Enduring the monthly pain, bloating, and emotionally draining symptoms of a menstrual cycle is hard enough, so being told we can’t do the things that seemingly ease our woes when Mother Nature strikes only seems like further punishment. But enticing as it may be to take a deep dive into a bag of potato chips and remain completely stagnant in bed while watching reruns of Sex and the City, these guilty pleasures can be more harmful than we might think. Thus, staying away from such activities (along with other common poor period practices) will benefit us in the long run.
To have the healthiest, most enjoyable period as we possibly can, we researched things we should avoid. Spoiler: Some of these are crutches during our monthly visit, like coffee and sweets, but we only need to go cold-turkey for a week, so no sweat. Ready to improve your reproductive health? Keep scrolling.
Don’t Eat Salty Foods
According to Thomas A. Molinaro, MD, MSCE, FACOG, of Reproductive Medicine Associates (RMA), many women experience water retention (ie, bloating) during their periods, so it’s best to avoid high amounts of sodium. Since salty foods tend to be very dehydrating, your body overcompensates by stockpiling hydration. However, if you’ve already fallen down the sodium hole and are feeling a bit puffy, drink plenty of water so that you flush out the excess salt and your body can return to its normal state.
Don’t Consume Caffeine
Caffeinated beverages (yes, including coffee) can contribute to increased breast tenderness during your period, says Molinaro. Additionally, studies show that caffeine blocks GABA in the brain (the “downer” neurotransmitter), which results in anxiety and increased heart rate, escalating symptoms of PMS. Instead, try decaffeinated green tea, which can help soothe cramps.
Don’t Forego Protection
While Molinaro says that it’s actually safe to have sex during your period, he explains that “there are a few studies that have shown an increased risk of contracting a sexually transmitted disease during menstruation, so it is advisable (as always) to practice safe sex. ” This increased risk is due in part to the fact that blood will be present during sex, meaning blood-borne diseases are more easily transferred. Molinaro warns that it is also possible to become pregnant while you’re menstruating, so just another reason to play it safe if you aren’t planning on expanding your family anytime soon.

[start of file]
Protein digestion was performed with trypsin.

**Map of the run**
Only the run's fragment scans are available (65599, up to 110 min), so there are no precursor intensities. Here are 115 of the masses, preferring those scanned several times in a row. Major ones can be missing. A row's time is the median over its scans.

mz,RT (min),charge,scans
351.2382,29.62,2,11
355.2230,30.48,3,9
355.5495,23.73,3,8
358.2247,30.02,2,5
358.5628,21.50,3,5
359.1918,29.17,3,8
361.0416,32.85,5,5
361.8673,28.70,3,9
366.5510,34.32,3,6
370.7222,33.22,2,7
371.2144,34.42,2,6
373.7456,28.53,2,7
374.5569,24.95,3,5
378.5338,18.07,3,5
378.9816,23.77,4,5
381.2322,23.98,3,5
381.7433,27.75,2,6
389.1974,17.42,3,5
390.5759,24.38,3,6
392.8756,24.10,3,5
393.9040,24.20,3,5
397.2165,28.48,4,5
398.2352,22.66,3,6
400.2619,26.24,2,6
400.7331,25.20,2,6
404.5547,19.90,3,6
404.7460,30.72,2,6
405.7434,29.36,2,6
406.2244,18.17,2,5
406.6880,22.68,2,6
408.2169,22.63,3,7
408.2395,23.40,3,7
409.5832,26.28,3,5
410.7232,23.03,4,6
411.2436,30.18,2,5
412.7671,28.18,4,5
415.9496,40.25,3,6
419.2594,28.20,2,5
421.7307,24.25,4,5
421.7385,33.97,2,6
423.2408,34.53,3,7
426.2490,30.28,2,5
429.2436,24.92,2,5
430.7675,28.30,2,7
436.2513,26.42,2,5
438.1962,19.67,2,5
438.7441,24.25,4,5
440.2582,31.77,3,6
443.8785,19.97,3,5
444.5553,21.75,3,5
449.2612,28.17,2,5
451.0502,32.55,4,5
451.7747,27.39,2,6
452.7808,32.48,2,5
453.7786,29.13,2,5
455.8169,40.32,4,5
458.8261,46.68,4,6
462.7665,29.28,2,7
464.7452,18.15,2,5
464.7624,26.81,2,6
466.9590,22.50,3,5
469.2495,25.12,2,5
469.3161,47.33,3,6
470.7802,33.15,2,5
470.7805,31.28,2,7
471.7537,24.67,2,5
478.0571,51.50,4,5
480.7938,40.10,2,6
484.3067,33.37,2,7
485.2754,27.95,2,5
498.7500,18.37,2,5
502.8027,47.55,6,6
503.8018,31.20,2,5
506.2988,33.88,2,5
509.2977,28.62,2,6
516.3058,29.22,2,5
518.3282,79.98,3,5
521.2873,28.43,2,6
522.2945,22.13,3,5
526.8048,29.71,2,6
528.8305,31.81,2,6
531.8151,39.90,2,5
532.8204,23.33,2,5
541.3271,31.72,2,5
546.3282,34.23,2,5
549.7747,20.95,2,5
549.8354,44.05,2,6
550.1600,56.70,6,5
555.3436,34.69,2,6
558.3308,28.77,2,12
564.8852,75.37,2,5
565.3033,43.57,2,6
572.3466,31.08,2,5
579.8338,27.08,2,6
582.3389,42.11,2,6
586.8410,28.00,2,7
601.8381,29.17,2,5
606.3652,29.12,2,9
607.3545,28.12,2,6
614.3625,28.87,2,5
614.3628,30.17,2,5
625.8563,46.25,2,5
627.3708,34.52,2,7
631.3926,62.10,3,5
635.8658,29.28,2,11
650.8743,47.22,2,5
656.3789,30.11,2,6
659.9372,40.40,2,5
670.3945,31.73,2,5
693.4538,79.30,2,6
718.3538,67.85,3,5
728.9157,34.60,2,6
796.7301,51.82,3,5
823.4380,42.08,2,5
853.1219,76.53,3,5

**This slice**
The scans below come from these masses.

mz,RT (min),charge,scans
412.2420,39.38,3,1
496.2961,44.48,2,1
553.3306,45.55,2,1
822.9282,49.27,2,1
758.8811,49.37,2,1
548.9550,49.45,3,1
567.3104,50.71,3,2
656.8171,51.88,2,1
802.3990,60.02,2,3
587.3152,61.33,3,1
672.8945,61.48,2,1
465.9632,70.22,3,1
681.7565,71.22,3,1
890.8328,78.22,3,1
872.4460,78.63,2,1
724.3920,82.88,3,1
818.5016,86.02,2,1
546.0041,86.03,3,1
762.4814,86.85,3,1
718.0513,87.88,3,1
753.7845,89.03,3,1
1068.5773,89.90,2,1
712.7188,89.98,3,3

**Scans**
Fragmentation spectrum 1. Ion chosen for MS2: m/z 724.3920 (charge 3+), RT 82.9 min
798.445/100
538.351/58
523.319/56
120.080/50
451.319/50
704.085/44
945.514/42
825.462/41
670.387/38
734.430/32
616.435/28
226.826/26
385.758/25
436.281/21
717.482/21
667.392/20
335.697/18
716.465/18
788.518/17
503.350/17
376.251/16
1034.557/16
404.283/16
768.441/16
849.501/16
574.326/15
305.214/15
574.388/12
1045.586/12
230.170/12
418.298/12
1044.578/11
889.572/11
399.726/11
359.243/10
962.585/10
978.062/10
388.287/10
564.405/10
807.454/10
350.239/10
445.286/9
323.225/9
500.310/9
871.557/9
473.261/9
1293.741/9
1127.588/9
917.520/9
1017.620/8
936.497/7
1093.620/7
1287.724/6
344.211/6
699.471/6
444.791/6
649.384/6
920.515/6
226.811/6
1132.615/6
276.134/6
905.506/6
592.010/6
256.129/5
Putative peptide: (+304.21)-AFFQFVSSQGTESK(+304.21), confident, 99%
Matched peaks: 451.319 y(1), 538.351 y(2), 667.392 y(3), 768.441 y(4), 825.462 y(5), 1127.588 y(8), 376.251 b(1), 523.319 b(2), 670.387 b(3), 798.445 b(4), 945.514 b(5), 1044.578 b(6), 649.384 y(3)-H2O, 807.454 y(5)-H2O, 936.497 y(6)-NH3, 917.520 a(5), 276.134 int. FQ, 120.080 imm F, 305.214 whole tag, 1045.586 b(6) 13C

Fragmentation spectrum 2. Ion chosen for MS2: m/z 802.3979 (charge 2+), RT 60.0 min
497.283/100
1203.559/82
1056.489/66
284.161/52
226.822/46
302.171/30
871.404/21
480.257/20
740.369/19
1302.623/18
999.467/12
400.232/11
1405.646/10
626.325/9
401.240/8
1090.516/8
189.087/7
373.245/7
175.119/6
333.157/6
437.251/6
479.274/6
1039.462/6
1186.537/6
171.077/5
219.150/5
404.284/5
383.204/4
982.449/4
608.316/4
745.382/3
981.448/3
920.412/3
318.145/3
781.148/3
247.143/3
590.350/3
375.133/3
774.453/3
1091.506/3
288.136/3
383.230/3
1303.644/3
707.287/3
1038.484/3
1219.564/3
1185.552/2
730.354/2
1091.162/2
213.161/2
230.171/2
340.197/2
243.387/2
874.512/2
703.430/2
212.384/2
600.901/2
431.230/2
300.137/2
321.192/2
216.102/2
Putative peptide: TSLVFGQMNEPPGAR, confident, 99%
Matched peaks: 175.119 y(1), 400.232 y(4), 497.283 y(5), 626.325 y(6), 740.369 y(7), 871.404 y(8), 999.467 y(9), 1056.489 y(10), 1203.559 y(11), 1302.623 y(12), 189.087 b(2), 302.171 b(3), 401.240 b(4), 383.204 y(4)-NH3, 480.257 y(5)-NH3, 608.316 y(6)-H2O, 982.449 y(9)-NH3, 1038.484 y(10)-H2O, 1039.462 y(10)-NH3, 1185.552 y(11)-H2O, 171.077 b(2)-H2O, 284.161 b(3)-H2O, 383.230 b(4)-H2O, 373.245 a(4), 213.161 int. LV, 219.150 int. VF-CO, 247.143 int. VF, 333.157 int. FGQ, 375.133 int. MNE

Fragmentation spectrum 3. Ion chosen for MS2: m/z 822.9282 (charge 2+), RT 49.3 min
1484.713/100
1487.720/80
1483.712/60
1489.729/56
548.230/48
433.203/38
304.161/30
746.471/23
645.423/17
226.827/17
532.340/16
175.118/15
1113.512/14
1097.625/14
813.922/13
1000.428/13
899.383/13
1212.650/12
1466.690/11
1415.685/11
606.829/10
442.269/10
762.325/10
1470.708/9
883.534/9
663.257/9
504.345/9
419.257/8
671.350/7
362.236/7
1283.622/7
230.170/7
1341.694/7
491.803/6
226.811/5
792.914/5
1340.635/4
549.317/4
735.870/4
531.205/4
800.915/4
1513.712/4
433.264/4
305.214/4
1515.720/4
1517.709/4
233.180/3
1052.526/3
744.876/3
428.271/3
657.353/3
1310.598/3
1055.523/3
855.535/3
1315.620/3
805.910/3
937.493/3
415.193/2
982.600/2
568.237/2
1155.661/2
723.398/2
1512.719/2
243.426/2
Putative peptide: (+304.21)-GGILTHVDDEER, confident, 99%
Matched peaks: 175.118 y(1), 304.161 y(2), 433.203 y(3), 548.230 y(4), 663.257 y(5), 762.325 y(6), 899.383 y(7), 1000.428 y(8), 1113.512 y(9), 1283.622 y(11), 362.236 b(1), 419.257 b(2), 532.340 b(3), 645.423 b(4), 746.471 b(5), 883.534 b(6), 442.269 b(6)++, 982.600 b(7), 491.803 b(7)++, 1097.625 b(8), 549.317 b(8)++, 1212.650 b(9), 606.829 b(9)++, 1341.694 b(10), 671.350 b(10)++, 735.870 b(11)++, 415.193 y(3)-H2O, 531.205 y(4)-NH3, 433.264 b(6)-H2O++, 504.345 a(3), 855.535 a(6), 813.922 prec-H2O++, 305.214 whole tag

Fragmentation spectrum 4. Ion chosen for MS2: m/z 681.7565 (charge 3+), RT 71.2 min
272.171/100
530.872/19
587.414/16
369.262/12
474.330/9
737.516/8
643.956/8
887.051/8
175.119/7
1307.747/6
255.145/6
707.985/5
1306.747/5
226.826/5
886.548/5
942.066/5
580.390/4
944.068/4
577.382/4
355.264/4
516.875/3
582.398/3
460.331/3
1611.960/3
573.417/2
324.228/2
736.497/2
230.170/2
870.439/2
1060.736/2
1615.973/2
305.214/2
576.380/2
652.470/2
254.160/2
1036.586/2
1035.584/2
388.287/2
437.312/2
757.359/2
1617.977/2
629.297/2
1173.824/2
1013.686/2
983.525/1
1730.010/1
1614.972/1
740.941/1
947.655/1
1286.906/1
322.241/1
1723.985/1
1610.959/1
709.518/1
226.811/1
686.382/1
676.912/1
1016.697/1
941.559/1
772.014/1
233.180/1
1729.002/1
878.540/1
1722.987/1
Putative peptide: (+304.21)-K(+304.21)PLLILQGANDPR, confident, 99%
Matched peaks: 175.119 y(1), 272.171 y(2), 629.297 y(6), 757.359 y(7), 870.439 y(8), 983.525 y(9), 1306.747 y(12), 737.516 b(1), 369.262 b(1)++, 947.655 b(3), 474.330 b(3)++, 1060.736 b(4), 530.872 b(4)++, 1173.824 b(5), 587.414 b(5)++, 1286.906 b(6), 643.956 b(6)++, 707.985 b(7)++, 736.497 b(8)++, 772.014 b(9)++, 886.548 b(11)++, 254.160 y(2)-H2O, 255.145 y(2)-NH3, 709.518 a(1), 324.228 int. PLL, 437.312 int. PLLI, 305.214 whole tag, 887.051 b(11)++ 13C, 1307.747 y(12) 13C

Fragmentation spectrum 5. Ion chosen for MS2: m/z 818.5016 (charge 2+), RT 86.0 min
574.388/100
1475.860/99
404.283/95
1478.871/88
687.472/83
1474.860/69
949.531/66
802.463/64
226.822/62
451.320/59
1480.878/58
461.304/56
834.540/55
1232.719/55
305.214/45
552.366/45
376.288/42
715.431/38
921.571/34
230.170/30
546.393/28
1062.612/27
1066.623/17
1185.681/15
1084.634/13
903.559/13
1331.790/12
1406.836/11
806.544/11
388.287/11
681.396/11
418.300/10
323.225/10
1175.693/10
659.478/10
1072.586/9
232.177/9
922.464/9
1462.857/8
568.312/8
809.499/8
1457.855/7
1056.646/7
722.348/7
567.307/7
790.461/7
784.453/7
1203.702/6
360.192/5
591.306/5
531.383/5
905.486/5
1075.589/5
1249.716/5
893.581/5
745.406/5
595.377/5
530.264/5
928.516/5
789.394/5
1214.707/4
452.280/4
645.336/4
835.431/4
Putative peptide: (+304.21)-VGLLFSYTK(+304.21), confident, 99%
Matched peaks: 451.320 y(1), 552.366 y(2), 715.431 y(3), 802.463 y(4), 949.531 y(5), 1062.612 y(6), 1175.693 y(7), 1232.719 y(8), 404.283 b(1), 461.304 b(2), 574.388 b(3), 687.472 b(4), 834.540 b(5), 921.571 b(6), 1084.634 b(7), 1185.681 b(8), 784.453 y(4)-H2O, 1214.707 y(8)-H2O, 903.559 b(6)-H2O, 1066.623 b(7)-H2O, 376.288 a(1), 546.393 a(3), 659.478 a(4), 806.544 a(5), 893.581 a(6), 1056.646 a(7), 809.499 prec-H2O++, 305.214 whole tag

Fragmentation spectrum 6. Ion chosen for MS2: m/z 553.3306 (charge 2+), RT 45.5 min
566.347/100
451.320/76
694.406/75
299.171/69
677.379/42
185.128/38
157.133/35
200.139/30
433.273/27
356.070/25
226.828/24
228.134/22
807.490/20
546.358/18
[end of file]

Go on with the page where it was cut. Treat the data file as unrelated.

Don’t Use A Douche
Molinaro warns against using douches to cleanse yourself during your period and using it as a method of hygiene altogether. “In general, douching is not a necessary practice and can disturb the normal microorganisms of the vagina, leading to infections,” he explains.
Don’t Use Cleansers with Artificial Fragrance
“Using soaps, sprays, or creams with perfumes can also cause vaginal irritation and should be avoided,” says Molinaro. “If you have a strong vaginal odor, it is best to see your gynecologist in case there is an infection or imbalance that can be treated.”
Ob-gyn Jessica A. Shepherd, MD, adds that perfumes “contribute to an overgrowth of odor-producing bacteria,” so try using a more natural product like SweetSpot On-the-Go Wipes when you want to freshen up during your cycle (and when you’re not menstruating).
Don’t Wait Too Long to take Pain Medication
If you experience painful cramps during your period, Molinaro advises you not to wait to treat your symptoms: “Many women wait too long to take pain medication such as ibuprofen or naproxen. These slow down the production of substances that cause pain, so taking the medications at the first sign of your period can reduce the symptoms proactively. “
Don’t Be A Couch Potatoe
Get up and get moving when your cycle kicks in. Says Molinaro, “There are no specific activities to avoid. Some women find that exercise and the associated release of endorphins may help to lessen the cramping and pain experienced during their period.” This boost of endorphins is also great for counteracting mood swings so you can stay on the up-and-up.
Don’t Leave Sanitary Products in Too Long
“Regularly changing your pad or menstrual cup is an essential part of good hygiene,” says Molinaro. “For women using tampons, changing every four to six hours is an important step to prevent toxic shock syndrome.” At a minimum, cups should be changed every 12 hours, and pads every three to four hours.